1 Answer 1


Here's my thoughts.

Profile Model

I'm not sure that the separate profile is pulling enough weight to justify its existence. It seems that a lot of this code could be avoided by collapsing it into the User model. I appreciate that the User and Profile can be two separate entities but it looks like it'll be much easier to keep them in one model until they grow too large to be viable, or there comes a time when a Profile has a separate lifecycle from a User.

Which then avoids your question around SRP altogether :)

But if we were to keep them separate, I don't think it would be a practical violation of SRP because your application likely depends on a profile always existing for a user. So having asserted that User should always have a Profile, you are then faced with the choice of leaving the creation in the hands of the controller, or the model. I favour leaving it in the hands of the model because the model is responsible for modelling the relationships between different business objects.

Finding the Profile and Validating Access

You could replace the find methods with a before_action that uses the user's relationship with the profile like so:

before_action :get_profile, only: [:edit, :update]

def get_profile
   @profile = current_user.profile

This will both reduce the amount of code required to select the profile, and ensure that the user can only access their profile to edit/update it.

However, at that point it doesn't make sense to have the profile edit and update actions available with a user ID. They're essentially now singular resources and should be handled accordingly in your routes.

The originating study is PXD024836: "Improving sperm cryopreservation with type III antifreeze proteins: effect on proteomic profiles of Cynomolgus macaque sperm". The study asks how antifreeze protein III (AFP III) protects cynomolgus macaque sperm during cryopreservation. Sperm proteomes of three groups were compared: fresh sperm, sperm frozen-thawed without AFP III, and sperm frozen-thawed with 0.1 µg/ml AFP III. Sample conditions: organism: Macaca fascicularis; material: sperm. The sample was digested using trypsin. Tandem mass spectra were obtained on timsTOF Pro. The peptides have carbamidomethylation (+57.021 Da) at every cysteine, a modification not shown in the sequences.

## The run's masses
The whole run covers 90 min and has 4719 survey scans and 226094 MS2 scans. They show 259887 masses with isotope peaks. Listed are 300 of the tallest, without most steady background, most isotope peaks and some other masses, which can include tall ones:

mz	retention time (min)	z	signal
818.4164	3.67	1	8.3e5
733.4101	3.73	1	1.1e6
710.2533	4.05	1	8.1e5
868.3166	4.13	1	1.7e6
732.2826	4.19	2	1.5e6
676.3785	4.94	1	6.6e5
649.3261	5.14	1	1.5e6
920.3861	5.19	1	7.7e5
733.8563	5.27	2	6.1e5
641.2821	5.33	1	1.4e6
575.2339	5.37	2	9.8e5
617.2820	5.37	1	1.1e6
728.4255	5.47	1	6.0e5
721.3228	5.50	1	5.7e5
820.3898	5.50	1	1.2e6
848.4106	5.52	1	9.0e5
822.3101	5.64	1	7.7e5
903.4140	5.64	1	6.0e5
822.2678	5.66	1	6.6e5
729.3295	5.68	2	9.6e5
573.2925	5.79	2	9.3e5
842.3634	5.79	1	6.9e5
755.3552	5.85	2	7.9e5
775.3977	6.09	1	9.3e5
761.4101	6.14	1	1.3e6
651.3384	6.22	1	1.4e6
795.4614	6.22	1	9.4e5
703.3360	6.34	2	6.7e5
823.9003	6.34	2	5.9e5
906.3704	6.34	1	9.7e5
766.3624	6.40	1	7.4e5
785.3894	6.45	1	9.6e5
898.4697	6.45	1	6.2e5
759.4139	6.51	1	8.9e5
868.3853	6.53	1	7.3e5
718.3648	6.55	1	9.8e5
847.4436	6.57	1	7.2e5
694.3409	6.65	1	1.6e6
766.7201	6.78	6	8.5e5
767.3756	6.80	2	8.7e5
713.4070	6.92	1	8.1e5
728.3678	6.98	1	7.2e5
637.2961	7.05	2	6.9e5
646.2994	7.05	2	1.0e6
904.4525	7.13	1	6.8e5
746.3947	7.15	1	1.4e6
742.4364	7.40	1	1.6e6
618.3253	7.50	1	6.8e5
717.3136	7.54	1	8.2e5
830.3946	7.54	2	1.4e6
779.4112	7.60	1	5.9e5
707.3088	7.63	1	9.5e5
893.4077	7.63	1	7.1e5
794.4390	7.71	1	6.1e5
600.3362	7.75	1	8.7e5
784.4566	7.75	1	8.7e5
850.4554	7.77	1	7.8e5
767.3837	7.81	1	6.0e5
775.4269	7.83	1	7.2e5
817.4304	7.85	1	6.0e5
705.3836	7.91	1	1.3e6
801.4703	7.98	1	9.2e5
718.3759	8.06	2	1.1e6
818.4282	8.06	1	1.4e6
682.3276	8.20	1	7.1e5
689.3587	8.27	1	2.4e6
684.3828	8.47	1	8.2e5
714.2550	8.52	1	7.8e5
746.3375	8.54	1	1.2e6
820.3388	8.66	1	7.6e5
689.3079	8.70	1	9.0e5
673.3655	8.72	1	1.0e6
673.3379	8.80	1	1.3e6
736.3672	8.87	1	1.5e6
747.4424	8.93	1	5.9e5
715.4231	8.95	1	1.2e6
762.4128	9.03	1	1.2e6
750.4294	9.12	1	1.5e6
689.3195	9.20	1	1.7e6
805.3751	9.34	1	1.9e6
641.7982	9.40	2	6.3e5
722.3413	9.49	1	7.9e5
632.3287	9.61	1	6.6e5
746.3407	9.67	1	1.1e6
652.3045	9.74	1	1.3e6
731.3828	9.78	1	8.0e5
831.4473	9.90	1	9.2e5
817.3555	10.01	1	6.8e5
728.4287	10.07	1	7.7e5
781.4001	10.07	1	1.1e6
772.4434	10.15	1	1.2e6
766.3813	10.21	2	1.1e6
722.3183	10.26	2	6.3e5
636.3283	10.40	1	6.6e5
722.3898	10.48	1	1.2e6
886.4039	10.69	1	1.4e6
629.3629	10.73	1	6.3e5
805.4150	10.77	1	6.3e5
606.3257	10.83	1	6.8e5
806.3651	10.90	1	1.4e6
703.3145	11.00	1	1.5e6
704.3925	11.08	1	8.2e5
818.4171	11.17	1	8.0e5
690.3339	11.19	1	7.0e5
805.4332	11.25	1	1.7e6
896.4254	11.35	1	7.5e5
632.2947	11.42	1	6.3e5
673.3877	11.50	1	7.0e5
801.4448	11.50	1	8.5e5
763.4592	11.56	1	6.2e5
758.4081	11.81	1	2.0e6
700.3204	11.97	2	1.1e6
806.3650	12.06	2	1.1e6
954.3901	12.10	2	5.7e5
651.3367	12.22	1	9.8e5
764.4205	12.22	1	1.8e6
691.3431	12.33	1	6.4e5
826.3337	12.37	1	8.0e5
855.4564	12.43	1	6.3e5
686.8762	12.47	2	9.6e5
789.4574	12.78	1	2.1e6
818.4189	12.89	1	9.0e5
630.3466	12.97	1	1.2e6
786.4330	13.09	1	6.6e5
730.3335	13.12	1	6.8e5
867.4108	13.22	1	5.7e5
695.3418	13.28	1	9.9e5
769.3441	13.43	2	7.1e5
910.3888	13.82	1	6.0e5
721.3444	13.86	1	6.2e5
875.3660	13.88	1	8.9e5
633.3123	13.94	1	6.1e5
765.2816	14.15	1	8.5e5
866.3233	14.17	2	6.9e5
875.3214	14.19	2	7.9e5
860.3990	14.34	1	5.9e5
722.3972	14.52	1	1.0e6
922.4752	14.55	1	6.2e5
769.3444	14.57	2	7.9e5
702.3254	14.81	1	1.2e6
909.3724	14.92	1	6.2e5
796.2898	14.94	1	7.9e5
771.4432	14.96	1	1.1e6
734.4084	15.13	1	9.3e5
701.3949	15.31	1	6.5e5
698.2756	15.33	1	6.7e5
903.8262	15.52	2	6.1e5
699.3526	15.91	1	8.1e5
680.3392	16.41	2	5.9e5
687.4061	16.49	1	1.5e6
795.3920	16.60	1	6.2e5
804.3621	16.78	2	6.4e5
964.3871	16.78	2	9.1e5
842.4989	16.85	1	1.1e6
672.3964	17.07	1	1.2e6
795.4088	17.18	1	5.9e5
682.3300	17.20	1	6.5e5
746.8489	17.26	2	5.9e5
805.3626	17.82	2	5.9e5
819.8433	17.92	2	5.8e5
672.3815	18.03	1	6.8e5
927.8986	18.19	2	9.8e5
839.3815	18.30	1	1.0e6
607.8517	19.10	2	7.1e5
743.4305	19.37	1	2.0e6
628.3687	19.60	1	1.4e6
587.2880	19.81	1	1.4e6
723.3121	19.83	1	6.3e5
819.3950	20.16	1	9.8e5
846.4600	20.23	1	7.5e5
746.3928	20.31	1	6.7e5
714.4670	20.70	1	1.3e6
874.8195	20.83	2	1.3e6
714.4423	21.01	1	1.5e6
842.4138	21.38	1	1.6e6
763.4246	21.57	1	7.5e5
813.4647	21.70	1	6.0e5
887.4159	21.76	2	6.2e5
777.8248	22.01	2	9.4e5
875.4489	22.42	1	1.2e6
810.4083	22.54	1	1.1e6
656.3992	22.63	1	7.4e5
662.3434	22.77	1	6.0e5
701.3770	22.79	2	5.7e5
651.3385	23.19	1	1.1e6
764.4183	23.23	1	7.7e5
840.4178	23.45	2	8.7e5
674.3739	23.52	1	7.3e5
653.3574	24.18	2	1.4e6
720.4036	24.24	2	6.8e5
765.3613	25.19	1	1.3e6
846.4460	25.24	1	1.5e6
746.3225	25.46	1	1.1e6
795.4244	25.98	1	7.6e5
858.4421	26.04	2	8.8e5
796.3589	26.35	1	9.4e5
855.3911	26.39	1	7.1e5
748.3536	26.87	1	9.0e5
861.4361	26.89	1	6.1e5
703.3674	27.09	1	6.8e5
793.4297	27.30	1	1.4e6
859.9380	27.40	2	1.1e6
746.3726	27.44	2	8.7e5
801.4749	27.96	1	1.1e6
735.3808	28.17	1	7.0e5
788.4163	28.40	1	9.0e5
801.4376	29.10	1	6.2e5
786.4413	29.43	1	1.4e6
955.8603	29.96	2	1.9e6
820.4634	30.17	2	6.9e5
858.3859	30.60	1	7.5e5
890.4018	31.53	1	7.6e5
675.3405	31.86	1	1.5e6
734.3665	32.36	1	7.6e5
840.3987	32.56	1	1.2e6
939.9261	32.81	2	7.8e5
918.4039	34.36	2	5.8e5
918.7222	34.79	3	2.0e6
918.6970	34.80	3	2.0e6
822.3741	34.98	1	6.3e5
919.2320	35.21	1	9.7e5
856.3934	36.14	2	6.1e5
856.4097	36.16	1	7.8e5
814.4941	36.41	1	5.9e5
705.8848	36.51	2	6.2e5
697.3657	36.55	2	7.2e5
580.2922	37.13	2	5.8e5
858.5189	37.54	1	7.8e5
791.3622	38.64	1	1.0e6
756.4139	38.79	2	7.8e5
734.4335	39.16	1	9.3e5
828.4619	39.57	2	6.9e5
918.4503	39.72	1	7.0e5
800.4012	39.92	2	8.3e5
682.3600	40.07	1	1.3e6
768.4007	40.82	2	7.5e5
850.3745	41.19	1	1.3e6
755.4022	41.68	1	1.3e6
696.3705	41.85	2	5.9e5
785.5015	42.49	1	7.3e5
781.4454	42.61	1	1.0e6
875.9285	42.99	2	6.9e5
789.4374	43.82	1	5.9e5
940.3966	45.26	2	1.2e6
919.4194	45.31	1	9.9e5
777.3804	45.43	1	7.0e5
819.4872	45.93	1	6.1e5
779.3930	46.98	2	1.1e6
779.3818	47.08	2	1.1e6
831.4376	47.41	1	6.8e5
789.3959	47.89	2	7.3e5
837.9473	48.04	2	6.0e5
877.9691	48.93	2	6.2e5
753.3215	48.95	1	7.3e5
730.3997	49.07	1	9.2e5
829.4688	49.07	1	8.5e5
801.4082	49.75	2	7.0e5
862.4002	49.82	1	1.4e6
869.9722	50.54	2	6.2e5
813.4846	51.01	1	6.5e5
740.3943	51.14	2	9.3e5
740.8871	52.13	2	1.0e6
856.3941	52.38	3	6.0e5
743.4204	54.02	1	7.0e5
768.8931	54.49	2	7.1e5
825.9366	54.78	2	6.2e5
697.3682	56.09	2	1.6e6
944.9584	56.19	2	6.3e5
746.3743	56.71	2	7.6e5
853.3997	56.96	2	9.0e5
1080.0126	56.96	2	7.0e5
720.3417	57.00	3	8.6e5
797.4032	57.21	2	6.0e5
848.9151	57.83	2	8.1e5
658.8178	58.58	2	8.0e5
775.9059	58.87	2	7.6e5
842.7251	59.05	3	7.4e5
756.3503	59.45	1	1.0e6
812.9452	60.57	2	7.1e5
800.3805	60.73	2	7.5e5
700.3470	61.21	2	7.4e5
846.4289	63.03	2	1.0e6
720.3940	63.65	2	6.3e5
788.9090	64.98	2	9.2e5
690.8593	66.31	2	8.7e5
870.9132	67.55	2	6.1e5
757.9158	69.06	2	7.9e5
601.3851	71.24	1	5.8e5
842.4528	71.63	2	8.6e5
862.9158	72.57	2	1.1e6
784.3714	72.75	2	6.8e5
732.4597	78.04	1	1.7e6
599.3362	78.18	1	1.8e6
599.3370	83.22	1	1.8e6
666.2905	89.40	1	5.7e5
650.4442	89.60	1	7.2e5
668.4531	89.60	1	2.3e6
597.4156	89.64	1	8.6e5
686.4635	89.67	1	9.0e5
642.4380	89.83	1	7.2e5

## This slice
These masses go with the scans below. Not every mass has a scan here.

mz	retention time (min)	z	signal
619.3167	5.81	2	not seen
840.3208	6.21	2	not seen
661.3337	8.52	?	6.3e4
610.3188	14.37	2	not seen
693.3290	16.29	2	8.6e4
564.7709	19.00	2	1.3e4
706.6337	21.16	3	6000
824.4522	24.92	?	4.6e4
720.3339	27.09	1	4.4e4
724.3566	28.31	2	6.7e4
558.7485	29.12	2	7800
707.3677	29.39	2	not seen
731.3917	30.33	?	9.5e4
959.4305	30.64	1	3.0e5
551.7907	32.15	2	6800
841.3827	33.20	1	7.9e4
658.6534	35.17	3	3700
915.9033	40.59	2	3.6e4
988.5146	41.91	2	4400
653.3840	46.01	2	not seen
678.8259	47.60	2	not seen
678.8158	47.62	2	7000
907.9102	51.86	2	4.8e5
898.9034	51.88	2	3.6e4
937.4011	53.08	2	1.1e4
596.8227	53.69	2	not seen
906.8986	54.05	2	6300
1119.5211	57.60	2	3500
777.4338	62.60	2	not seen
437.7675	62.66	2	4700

You ask whether find by user_id or not is a good choice. It depends on whether the person accessing that route will be accessing it from the context of its User, or the Profile owner.


I don't believe this code will work. You are passing it only Profile objects, and comparing it to the current_user method which returns a User object (or null if not logged in, if memory serves). This should always return false. You either need to call profile.user before passing it to the method, or have that method make the call.

  • 1
    \$\begingroup\$ Thanks Richard for taking the time to write this feedback so clearly. I too had an uneasy feeling about the user profile association - going to refactor this back into the user model this weekend and try to tidy it up. Your point about wrapping the find methods with a before action will go along way to cleaning up my controllers in future Rails project. \$\endgroup\$
    – Ben Hawker
    Dec 2, 2015 at 13:58
  • \$\begingroup\$ I'm glad you found it useful! Cheers :) \$\endgroup\$ Dec 2, 2015 at 14:18
  • \$\begingroup\$ Also, listen to your gut. Every time I've ignored the uneasy feeling I've had to come back to it later at much higher cost. It's really just your subconscious trying to avoid work it doesn't want right now. \$\endgroup\$ Dec 2, 2015 at 17:22